If nothing else, Palmyra produced some very unusual people and projects. Regarding the latter, in July 1931, the Village Board received a petition from the residents of Vienna Street requesting to change the name to East Avenue. Probably unknown to the residents of Vienna Street was the significance of the name. In the earliest days, the route from Canandaigua to Palmyra was through Vienna in Ontario County and then by trail to Palmyra. Vienna Street was named as a result of that trail. In 1855, when the Vienna area applied for township status, it was found there already was a town of Vienna in New York State, so they changed the name of the town to Phelps. The petition was rejected.

Although there were certainly hardship cases in the Palmyra Township during the depression era (1930-40), in general, the community fared well. For example, the area’s main employer, The Garlock Packaging Company reduced hours but never shut down and showed a profit in each of the years. Quite normal activities continued. A major front page story during the fall and winter was the list of the winners of the Odd Fellows card parties. There were frequent shoots by the Garlock Gun Club and the Palmyra Rifle Club. Summer visits by Fresh Air kids and various activities by and for the Palmyra baseball team.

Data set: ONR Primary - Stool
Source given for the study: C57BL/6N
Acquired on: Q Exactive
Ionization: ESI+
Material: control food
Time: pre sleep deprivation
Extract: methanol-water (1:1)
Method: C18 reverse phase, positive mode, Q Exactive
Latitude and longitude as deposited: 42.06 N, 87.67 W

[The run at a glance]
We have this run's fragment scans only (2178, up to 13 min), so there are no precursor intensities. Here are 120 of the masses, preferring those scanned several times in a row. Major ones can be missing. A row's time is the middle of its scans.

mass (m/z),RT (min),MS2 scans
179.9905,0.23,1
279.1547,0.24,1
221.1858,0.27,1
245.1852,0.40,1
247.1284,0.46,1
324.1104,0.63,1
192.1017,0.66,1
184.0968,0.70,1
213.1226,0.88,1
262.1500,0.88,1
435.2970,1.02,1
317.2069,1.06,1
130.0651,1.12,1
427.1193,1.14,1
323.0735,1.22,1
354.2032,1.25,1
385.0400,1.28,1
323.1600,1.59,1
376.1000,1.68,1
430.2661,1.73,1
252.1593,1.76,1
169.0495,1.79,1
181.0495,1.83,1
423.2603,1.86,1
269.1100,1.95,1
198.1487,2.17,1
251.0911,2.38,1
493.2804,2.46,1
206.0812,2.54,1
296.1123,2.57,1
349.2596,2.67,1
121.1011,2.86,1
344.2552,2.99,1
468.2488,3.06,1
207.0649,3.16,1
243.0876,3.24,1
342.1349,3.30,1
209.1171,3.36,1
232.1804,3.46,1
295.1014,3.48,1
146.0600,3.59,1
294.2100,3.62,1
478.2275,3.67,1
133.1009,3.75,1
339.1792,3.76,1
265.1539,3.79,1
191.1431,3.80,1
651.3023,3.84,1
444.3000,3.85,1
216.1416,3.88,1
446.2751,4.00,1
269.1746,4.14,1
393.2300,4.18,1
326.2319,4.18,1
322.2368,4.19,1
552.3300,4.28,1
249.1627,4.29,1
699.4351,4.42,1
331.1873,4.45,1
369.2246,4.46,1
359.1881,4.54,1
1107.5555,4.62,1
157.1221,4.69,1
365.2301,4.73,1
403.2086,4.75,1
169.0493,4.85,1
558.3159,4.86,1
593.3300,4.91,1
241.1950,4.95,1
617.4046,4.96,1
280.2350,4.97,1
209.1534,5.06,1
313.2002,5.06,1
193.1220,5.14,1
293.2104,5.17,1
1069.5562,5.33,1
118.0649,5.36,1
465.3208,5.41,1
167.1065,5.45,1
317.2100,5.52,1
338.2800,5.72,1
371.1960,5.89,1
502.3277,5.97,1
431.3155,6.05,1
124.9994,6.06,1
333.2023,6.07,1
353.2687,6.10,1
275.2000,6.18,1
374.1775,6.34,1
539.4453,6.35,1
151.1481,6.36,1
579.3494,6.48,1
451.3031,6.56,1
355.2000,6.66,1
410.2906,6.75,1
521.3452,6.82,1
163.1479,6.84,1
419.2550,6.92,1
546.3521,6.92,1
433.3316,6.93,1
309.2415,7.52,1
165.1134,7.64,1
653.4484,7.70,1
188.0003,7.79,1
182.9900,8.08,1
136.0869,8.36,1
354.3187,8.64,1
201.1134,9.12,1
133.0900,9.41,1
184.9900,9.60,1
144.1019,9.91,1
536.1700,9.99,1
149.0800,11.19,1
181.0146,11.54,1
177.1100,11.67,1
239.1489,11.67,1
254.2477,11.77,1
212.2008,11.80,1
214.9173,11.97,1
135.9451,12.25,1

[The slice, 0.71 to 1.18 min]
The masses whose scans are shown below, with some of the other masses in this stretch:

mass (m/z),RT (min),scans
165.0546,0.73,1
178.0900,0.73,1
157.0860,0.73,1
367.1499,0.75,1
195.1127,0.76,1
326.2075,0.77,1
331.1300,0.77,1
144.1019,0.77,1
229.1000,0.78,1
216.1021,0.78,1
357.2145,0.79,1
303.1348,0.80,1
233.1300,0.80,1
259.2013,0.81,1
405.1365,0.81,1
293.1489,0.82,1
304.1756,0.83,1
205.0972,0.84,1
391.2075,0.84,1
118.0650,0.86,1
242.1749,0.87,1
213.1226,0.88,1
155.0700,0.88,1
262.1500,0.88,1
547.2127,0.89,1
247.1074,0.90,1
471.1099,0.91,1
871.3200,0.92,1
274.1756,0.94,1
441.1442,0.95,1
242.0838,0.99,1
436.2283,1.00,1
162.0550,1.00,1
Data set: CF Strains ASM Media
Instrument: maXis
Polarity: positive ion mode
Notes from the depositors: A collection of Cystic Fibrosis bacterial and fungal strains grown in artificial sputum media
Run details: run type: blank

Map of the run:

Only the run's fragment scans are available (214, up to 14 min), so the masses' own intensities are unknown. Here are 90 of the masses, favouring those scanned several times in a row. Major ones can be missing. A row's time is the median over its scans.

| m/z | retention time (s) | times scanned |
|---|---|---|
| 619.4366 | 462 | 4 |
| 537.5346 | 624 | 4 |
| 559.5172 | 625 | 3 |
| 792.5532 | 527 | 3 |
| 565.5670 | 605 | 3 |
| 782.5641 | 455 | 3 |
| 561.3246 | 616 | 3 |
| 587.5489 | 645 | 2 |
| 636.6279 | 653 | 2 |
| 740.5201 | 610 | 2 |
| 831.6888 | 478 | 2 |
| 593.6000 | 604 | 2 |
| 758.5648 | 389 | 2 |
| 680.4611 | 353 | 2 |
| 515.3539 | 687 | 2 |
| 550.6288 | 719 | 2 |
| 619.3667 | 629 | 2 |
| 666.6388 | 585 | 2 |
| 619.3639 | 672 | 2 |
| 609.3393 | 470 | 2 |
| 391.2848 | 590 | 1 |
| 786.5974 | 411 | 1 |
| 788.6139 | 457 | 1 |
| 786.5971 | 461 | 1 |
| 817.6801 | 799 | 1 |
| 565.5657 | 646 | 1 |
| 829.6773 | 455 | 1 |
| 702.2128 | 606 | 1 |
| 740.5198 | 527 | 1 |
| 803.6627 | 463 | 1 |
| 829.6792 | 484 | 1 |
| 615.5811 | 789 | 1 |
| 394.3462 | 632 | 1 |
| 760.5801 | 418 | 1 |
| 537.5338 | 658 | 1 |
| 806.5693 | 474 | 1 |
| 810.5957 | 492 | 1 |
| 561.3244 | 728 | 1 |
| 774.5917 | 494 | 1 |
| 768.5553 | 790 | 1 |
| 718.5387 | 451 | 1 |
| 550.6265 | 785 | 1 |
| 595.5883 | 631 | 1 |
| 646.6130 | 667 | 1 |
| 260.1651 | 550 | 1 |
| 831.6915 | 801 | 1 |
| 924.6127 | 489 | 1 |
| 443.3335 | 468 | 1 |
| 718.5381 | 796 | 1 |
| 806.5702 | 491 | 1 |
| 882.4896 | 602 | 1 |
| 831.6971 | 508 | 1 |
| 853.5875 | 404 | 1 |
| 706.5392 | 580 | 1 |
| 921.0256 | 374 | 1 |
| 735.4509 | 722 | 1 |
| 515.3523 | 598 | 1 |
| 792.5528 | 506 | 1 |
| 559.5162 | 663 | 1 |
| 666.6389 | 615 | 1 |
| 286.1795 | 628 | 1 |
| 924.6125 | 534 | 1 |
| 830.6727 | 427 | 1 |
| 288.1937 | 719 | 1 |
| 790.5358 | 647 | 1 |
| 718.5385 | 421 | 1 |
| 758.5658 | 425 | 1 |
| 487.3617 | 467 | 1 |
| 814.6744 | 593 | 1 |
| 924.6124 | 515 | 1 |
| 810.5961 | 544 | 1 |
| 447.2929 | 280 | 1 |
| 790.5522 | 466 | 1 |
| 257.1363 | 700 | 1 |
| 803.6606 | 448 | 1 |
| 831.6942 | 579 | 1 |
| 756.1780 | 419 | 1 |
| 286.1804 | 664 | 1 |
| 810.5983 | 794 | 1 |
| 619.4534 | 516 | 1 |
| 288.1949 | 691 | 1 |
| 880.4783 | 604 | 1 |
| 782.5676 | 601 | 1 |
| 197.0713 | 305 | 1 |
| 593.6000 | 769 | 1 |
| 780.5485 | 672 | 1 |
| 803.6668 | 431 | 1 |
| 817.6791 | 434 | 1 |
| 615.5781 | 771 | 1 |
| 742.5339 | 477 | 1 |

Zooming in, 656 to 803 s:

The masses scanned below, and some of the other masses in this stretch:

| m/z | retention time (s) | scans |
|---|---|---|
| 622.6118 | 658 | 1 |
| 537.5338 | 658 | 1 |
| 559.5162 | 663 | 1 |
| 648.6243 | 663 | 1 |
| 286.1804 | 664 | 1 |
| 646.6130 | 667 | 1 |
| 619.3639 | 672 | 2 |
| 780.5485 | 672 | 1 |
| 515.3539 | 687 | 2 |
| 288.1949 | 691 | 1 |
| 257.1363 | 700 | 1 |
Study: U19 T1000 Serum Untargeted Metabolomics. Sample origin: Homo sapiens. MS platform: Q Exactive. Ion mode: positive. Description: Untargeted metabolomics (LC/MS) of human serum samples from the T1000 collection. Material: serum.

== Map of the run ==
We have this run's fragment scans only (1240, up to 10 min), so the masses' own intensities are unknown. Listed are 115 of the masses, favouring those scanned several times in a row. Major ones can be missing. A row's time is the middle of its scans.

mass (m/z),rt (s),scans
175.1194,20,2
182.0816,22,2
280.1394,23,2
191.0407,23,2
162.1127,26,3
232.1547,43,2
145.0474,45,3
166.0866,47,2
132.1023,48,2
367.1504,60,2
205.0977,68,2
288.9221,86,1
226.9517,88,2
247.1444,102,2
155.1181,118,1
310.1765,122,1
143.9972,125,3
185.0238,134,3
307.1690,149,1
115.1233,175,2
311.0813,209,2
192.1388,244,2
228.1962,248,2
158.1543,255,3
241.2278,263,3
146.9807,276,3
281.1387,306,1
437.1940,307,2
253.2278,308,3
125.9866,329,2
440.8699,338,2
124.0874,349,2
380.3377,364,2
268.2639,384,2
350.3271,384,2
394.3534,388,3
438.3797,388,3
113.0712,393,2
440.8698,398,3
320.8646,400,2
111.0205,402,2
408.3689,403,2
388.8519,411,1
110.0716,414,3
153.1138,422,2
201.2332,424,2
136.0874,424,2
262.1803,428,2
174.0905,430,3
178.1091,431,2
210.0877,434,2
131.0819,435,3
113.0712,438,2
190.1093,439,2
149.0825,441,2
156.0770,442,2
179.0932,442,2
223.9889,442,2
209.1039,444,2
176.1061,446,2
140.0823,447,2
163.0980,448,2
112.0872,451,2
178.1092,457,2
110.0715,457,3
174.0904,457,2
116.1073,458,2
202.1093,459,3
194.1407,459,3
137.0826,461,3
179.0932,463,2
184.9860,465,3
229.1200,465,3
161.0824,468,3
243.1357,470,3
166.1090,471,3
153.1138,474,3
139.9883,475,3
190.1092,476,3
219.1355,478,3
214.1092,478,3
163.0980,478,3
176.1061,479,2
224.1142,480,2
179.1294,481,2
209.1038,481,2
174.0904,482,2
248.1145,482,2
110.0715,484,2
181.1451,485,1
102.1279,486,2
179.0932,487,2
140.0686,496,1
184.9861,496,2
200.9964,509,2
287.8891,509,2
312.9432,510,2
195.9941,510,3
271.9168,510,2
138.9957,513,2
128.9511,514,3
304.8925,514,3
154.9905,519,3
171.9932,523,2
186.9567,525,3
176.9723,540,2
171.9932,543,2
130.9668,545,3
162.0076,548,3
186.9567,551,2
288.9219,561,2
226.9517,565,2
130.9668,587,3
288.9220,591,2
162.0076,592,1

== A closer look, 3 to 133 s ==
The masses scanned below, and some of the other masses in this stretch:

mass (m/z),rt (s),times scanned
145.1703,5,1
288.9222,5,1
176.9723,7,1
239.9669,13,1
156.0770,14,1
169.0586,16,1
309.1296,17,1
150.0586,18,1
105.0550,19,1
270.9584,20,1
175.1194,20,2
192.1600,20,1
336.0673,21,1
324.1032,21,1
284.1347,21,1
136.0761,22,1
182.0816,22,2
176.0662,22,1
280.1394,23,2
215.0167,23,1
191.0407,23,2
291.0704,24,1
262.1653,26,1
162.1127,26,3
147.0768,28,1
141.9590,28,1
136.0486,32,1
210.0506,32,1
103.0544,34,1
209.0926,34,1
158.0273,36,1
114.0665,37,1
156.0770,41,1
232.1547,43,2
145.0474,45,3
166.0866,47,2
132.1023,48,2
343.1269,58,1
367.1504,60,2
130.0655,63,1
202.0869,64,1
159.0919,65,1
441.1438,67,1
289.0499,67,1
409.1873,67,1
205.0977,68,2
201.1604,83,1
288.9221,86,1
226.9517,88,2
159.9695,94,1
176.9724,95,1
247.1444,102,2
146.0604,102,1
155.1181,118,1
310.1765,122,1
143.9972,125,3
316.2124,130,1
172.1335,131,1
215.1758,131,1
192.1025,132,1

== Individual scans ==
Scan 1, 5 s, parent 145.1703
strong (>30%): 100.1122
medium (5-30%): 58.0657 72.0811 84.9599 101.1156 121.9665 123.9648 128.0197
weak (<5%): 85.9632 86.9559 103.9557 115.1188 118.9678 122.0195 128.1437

Perhaps two events illustrate Palmyra’s response to the depression. In January, 1937, the Ohio and Mississippi river basins were hit with severe flooding. The National and Wayne County Red Cross sought aid in both supplies and money. Palmyra responded with over $1,000.00 in cash, plus a railroad car of produce, food, etc., and an additional car of furniture and clothes. Closer to home, the first Palmyra Community Chest was established in May, 1939, with a goal of $2,700.00. The July 9th issue of the Courier Journal stated in part, "Chest Drive over the Top."

With the advent of the war in Europe in 1935, the United States began to prepare. When the United States became an active participant, production increased at Garlock, which created jobs, and fund drives were held for refugees. In December 1941, two aircraft observation posts were manned, scrap drives organized, bond drives held, evacuation of people from cities to our area planned, blood drives promoted, and much more. During the war itself (1941-1945) Palmyra furnished over 450 men and women with 13 of them giving their lives.